Rotary Phase Converter Questions - Page 2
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  1. #21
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    [QUOTE=thermite;3436444]Code ain't keen on that as a "disconnect"

    Obligatory 'boo hoo' about quoting style acknowledged....

    Disconnect = lockout tag out. Having the connector unhooked and visible to the repair person
    is one of the best ways. Not visible? Inexpensive clamp-on lock for the male connector. I never
    did like the chassis mount female twistlocks. Seems like they're always pointing in the wrong direction
    most times.

    Liquidtite is great, it's my go-to for machine wiring. But not to your typical connectors.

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    Quote Originally Posted by thermite View Post
    Code ain't keen on that as a "disconnect"
    Quote Originally Posted by jim rozen View Post
    Obligatory 'boo hoo' about quoting style acknowledged....

    Disconnect = lockout tag out. Having the connector unhooked and visible to the repair person
    is one of the best ways. Not visible? Inexpensive clamp-on lock for the male connector.
    The point. Crawl under a bench to git at an outlet 16" off the deck, or place them where yah can see them and walk up and shake hands or see a lock or tag without tripping over shit nor needing K-Y jelly to get TO them?
    I never
    did like the chassis mount female twistlocks. Seems like they're always pointing in the wrong direction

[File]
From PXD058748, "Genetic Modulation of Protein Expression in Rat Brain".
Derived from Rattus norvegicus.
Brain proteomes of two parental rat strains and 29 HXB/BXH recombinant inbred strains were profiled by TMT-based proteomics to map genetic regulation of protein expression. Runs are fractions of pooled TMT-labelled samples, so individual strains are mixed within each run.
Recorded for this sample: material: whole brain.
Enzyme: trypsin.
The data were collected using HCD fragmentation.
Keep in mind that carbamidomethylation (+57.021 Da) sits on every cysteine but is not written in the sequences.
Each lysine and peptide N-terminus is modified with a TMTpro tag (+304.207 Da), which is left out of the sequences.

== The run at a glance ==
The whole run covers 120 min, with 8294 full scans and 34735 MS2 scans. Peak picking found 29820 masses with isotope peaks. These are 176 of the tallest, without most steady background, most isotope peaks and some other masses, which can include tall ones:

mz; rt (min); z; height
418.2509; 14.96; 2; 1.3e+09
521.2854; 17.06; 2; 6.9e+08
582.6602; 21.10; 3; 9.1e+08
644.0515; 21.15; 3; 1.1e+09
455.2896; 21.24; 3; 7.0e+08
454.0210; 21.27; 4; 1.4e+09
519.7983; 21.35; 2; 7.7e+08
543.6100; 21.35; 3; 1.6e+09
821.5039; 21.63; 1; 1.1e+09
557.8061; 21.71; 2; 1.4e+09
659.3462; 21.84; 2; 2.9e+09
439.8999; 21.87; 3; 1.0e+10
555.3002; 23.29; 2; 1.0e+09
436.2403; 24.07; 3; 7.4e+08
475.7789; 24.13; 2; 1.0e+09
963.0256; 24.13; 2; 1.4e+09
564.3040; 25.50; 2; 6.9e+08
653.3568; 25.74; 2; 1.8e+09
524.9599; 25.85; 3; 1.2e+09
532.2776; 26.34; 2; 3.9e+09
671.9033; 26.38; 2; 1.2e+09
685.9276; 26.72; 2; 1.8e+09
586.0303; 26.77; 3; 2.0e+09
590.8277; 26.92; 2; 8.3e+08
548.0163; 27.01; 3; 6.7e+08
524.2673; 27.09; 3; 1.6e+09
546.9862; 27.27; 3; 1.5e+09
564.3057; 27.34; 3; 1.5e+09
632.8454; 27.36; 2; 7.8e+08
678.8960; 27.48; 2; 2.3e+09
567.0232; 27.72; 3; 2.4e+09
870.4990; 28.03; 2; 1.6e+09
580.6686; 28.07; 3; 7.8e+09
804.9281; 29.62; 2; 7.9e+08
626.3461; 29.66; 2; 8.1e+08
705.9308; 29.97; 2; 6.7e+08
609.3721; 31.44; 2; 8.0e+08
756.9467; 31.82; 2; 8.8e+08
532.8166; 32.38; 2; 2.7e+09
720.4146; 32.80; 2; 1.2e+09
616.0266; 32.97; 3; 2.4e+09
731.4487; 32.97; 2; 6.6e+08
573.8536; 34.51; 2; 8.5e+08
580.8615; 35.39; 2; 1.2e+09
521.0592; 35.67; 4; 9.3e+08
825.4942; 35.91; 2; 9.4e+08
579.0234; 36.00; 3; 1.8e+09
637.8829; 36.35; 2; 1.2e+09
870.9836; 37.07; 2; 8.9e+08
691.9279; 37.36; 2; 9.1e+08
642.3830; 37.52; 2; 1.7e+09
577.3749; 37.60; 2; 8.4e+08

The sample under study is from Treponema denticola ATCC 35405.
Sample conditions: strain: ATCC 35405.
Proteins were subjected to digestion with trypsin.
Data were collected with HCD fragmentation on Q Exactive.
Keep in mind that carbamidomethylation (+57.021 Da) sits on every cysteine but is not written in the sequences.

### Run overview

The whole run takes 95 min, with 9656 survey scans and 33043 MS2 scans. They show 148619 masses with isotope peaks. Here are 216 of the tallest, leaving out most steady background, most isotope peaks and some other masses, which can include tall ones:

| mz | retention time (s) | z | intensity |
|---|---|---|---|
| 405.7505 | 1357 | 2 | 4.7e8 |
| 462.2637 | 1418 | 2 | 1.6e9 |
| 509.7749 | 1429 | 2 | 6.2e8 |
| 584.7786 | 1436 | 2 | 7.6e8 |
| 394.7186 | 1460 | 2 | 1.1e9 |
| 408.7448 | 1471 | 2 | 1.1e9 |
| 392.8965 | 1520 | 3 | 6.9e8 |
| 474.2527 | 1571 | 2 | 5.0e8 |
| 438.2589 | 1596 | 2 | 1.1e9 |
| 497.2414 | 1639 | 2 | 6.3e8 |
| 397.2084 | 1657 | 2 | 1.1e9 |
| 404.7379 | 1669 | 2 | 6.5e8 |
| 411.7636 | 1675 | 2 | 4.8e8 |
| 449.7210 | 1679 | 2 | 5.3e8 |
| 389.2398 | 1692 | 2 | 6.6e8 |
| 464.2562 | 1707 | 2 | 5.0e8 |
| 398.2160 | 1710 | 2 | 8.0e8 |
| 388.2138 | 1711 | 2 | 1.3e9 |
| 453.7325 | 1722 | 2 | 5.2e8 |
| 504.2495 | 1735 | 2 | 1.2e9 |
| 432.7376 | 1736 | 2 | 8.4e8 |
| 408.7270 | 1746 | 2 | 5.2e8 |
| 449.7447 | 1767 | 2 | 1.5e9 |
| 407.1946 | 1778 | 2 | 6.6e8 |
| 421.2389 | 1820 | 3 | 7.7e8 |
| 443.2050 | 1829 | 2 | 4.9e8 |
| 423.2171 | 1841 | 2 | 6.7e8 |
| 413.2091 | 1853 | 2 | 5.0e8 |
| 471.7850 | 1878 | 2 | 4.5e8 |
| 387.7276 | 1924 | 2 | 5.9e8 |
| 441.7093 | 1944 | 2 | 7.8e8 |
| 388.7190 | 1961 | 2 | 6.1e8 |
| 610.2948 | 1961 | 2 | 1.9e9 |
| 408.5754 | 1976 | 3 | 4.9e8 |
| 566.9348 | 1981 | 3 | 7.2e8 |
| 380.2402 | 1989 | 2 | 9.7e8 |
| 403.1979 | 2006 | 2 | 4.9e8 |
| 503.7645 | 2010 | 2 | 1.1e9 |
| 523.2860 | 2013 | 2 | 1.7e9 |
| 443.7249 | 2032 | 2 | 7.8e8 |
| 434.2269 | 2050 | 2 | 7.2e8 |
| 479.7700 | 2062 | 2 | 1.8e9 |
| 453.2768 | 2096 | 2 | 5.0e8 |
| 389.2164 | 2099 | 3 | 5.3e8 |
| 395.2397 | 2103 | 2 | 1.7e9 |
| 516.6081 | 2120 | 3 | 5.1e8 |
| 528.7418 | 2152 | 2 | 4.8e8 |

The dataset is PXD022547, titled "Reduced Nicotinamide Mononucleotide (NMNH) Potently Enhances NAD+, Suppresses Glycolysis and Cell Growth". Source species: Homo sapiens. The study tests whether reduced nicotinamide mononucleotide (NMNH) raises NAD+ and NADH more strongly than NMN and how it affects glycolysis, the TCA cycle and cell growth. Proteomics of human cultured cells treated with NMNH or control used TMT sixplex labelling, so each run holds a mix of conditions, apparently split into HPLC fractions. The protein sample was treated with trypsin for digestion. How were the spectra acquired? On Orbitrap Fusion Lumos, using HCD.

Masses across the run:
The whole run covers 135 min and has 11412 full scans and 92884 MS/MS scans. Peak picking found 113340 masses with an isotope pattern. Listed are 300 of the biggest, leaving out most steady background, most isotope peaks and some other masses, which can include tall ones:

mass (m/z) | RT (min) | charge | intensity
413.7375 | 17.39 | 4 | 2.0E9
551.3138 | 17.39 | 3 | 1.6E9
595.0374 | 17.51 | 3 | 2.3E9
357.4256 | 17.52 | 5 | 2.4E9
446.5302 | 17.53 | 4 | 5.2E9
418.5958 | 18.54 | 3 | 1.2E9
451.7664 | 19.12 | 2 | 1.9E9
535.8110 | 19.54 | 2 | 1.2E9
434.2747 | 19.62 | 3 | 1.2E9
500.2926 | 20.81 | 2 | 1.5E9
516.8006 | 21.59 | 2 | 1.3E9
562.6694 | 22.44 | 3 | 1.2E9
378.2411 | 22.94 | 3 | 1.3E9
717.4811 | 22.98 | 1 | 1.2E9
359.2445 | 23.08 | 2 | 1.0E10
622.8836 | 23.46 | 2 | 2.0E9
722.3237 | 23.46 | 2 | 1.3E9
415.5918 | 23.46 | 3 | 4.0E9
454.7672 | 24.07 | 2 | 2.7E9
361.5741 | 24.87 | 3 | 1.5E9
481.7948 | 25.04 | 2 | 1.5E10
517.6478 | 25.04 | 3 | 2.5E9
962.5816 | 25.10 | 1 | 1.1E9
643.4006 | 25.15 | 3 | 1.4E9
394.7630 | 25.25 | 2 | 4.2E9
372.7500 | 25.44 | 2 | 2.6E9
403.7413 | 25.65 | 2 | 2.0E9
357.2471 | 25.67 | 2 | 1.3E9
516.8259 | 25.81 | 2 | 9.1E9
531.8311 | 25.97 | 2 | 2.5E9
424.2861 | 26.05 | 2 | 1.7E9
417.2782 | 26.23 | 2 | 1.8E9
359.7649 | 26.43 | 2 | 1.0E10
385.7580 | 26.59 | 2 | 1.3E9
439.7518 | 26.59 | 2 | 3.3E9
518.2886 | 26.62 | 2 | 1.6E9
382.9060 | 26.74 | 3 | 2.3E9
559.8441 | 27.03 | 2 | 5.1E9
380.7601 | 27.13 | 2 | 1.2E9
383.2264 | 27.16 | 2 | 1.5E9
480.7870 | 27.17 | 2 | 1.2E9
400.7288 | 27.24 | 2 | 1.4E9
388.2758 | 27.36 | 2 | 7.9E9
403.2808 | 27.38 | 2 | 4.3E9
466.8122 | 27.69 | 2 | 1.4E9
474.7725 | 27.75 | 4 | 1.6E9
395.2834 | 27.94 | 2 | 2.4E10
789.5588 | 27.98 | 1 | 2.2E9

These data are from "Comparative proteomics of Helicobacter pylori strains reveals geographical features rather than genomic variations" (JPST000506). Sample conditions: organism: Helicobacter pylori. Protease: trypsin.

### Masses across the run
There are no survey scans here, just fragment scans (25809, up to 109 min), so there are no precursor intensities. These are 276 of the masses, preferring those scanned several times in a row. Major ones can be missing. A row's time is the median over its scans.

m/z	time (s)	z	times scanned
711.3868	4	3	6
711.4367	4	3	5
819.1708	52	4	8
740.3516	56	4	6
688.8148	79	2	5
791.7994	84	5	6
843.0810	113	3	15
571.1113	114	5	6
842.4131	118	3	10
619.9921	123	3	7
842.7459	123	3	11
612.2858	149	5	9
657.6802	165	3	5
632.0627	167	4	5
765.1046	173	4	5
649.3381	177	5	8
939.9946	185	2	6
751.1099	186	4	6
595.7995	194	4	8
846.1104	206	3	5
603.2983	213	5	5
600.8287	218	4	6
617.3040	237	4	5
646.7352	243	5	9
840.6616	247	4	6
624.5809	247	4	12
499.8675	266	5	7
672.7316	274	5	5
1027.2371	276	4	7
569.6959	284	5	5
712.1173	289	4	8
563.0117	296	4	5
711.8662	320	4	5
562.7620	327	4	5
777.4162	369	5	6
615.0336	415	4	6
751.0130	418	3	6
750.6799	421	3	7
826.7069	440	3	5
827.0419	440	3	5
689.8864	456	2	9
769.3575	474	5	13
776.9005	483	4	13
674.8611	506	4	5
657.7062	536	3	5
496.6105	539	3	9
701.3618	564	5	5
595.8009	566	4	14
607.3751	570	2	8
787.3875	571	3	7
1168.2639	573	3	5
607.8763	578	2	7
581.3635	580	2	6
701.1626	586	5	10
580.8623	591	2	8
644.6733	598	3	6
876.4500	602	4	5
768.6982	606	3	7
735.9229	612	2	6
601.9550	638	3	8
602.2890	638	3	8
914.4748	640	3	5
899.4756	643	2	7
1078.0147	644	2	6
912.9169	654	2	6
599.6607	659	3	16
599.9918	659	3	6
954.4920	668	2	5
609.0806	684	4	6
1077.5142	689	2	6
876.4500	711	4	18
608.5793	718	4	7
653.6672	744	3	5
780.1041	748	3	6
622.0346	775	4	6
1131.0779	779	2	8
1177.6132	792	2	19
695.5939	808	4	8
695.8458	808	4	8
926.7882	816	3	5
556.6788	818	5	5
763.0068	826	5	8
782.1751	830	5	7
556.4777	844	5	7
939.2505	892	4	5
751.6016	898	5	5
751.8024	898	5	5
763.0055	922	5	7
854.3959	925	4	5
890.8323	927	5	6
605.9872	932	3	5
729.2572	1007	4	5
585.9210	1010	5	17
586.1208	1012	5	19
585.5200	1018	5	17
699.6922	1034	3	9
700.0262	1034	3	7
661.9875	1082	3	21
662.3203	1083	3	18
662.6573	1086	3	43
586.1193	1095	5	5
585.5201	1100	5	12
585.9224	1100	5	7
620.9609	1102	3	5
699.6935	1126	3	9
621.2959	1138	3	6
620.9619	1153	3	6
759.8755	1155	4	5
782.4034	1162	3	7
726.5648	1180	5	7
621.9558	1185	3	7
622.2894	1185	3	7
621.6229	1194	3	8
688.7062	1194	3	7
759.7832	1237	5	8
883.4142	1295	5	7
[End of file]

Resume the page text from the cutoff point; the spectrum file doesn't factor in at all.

most times.
    For that, you need a Clinical Psychologist, as to whom is pointing where. Not an electrician.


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    Quote Originally Posted by rons View Post
    The way to not get scared is do not read a VFD manual on Halloween.

    Just keep reading it over and over until it sinks in.

    Just pass the two single phase wires on the two outside poles of the switch and leave the middle pole position open. The ground wire is not connected there.

    What is the switch rated for?
    What VFD do you have?

    The three pole switch is rated...

    switch-spec.jpg

    The VFD I have is a TECO L510 I think.

    Here is a shot of the VFD manual that tells you how it should be wired, and the reason I shitcanned the idea of using one for now!

    wiring.jpg

  4. #24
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    [QUOTE=jim rozen;3436641]
    Quote Originally Posted by thermite View Post